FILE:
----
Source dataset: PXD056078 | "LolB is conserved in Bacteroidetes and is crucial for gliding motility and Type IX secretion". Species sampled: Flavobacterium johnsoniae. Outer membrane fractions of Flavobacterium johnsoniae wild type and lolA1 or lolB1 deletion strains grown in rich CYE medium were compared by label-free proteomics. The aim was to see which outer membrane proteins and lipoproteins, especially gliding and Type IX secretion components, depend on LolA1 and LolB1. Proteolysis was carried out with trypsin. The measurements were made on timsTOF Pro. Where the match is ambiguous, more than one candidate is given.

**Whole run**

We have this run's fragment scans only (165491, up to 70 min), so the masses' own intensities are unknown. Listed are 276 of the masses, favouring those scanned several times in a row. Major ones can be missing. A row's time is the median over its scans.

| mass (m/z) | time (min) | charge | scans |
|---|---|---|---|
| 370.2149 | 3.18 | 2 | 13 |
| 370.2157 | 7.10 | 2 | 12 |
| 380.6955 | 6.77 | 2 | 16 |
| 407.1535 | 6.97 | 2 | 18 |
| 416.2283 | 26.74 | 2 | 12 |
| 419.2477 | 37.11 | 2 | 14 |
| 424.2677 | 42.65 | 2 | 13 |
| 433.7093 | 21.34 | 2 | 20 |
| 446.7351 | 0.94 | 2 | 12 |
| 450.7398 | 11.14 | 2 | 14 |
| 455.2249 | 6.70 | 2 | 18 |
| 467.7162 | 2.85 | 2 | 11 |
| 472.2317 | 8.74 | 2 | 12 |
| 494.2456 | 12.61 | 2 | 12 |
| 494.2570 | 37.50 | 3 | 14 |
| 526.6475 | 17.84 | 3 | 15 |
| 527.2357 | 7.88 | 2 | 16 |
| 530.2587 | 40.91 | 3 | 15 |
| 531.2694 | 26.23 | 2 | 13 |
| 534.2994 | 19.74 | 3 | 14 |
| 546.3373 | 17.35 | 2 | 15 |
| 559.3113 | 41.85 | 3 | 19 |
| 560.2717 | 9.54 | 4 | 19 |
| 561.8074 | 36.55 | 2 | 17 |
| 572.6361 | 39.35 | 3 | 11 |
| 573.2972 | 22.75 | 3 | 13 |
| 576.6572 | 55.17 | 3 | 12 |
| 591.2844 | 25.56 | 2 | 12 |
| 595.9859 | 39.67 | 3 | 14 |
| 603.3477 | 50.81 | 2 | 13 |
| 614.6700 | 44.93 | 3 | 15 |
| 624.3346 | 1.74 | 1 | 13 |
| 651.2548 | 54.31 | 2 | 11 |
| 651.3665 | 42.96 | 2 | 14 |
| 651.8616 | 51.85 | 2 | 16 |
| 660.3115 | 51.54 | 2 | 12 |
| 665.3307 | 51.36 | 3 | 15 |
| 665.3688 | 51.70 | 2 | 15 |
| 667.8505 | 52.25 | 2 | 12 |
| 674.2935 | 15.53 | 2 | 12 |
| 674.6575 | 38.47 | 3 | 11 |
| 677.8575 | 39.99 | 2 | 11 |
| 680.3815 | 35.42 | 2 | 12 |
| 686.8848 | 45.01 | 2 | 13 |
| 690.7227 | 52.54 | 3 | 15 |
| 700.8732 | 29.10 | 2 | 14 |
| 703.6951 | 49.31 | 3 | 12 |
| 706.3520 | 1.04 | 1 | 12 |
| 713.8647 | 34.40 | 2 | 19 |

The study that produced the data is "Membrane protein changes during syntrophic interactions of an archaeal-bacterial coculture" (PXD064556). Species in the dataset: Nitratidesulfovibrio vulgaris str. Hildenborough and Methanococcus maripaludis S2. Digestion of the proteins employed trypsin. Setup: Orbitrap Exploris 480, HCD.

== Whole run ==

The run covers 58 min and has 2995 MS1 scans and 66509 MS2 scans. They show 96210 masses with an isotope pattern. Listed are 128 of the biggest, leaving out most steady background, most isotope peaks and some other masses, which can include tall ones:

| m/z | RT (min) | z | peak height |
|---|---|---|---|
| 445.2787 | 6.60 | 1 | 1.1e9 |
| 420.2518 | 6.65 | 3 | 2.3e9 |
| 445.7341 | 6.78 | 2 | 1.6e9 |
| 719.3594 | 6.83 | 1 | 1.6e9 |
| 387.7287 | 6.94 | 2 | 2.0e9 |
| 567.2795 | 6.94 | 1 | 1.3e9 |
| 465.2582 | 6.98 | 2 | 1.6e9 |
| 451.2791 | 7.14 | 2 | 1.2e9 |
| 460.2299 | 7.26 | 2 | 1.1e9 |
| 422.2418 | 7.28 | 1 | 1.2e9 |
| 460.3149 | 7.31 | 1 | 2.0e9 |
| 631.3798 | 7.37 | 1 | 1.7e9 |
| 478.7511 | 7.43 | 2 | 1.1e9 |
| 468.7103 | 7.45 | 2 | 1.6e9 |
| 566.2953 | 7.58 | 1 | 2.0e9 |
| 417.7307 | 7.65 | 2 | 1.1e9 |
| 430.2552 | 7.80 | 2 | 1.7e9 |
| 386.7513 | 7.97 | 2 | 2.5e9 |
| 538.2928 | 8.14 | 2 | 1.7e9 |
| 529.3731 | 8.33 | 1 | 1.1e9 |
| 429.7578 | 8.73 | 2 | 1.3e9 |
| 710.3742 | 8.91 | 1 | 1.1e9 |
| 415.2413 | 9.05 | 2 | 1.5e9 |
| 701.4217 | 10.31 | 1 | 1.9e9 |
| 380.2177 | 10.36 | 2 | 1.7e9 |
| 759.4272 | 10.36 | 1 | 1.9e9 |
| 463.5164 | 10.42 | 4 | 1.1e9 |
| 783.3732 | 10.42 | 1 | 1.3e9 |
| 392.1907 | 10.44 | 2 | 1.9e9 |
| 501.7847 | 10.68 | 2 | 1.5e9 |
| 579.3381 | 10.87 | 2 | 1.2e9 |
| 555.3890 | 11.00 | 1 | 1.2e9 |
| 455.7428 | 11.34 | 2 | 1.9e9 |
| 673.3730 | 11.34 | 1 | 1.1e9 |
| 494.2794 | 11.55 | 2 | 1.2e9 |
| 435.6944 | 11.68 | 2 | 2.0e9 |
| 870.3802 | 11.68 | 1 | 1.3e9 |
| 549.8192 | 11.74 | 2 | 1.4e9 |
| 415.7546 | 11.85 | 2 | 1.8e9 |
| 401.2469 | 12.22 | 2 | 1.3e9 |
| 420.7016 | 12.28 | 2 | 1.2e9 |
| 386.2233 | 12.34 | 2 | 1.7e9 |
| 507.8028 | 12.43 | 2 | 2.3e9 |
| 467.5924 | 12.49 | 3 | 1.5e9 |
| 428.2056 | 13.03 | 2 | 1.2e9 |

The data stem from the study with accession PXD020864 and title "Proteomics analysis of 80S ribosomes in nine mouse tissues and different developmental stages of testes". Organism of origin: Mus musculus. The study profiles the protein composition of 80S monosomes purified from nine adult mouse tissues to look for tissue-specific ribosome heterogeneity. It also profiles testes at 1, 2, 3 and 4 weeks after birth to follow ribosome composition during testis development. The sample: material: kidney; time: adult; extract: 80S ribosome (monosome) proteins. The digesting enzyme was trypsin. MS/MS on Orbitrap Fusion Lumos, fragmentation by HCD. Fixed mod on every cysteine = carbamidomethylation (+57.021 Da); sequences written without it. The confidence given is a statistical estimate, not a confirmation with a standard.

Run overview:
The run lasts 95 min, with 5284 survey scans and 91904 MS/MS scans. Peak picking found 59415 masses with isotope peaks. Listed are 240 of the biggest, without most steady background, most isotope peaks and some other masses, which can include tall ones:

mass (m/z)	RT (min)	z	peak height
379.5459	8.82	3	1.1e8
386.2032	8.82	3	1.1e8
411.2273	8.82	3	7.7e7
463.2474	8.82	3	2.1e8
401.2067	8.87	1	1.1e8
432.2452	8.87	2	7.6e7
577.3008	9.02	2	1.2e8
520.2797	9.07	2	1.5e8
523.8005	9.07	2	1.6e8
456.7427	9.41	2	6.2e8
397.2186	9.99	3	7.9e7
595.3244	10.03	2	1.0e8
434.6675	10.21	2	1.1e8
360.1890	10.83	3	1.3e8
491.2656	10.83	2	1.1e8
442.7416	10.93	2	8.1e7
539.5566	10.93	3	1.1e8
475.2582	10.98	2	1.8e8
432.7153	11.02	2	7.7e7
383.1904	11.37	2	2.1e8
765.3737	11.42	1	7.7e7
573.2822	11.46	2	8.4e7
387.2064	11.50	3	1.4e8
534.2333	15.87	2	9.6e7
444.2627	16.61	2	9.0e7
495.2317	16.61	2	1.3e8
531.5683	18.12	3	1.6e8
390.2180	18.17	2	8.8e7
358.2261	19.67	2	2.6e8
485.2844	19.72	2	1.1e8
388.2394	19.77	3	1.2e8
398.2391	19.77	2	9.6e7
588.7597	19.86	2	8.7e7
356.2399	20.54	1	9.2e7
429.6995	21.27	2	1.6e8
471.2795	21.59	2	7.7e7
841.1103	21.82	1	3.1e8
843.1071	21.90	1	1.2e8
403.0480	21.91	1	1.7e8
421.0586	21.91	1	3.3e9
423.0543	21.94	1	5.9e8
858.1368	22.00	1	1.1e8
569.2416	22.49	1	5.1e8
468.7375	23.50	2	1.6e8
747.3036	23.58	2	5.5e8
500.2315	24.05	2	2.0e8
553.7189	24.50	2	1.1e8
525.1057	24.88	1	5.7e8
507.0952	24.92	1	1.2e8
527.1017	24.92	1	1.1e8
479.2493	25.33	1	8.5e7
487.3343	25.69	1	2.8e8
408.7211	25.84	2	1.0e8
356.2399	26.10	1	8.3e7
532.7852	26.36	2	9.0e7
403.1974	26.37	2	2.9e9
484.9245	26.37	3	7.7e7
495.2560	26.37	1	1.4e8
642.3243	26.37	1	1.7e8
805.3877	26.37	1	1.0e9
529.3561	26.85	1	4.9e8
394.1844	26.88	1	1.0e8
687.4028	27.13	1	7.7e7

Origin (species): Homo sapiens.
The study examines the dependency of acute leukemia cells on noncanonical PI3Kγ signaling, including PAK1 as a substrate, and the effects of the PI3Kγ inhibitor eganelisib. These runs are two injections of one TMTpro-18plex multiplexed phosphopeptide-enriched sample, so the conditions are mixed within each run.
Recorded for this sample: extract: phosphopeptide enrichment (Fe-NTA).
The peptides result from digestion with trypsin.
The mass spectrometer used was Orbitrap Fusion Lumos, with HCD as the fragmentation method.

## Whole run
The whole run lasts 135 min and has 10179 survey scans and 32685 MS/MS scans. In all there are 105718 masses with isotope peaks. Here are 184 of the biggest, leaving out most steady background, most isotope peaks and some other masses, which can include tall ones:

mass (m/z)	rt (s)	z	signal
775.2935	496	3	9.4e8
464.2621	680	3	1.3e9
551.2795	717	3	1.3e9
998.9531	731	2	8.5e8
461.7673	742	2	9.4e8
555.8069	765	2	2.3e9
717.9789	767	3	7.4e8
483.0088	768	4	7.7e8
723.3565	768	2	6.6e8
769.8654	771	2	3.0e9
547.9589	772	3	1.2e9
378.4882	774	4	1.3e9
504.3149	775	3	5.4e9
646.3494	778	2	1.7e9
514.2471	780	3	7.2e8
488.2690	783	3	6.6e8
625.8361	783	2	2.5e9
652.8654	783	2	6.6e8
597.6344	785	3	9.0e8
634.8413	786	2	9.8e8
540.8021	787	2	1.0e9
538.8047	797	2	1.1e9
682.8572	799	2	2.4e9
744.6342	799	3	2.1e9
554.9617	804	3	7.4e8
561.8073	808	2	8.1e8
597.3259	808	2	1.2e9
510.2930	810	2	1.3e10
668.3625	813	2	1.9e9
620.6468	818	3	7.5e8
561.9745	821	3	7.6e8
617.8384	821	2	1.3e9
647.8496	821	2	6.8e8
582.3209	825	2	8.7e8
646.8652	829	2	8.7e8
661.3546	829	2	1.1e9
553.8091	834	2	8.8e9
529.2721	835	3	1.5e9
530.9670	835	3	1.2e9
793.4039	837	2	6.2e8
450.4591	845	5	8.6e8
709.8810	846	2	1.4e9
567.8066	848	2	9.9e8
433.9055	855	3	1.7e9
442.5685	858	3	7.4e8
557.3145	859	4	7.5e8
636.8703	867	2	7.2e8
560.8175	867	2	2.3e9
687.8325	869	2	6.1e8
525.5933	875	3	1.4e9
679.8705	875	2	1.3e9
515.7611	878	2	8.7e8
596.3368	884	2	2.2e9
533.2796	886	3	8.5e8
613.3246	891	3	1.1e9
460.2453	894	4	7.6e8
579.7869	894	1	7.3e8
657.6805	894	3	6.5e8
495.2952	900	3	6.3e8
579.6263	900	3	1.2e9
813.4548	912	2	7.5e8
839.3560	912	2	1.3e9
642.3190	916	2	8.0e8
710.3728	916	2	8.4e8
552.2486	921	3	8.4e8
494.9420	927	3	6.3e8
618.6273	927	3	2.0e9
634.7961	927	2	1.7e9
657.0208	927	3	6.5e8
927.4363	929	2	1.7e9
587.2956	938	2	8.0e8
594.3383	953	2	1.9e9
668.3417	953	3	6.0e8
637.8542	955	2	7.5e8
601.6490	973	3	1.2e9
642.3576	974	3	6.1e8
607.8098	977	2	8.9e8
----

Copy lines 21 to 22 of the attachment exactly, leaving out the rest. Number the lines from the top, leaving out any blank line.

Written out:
| 526.6475 | 17.84 | 3 | 15 |
| 527.2357 | 7.88 | 2 | 16 |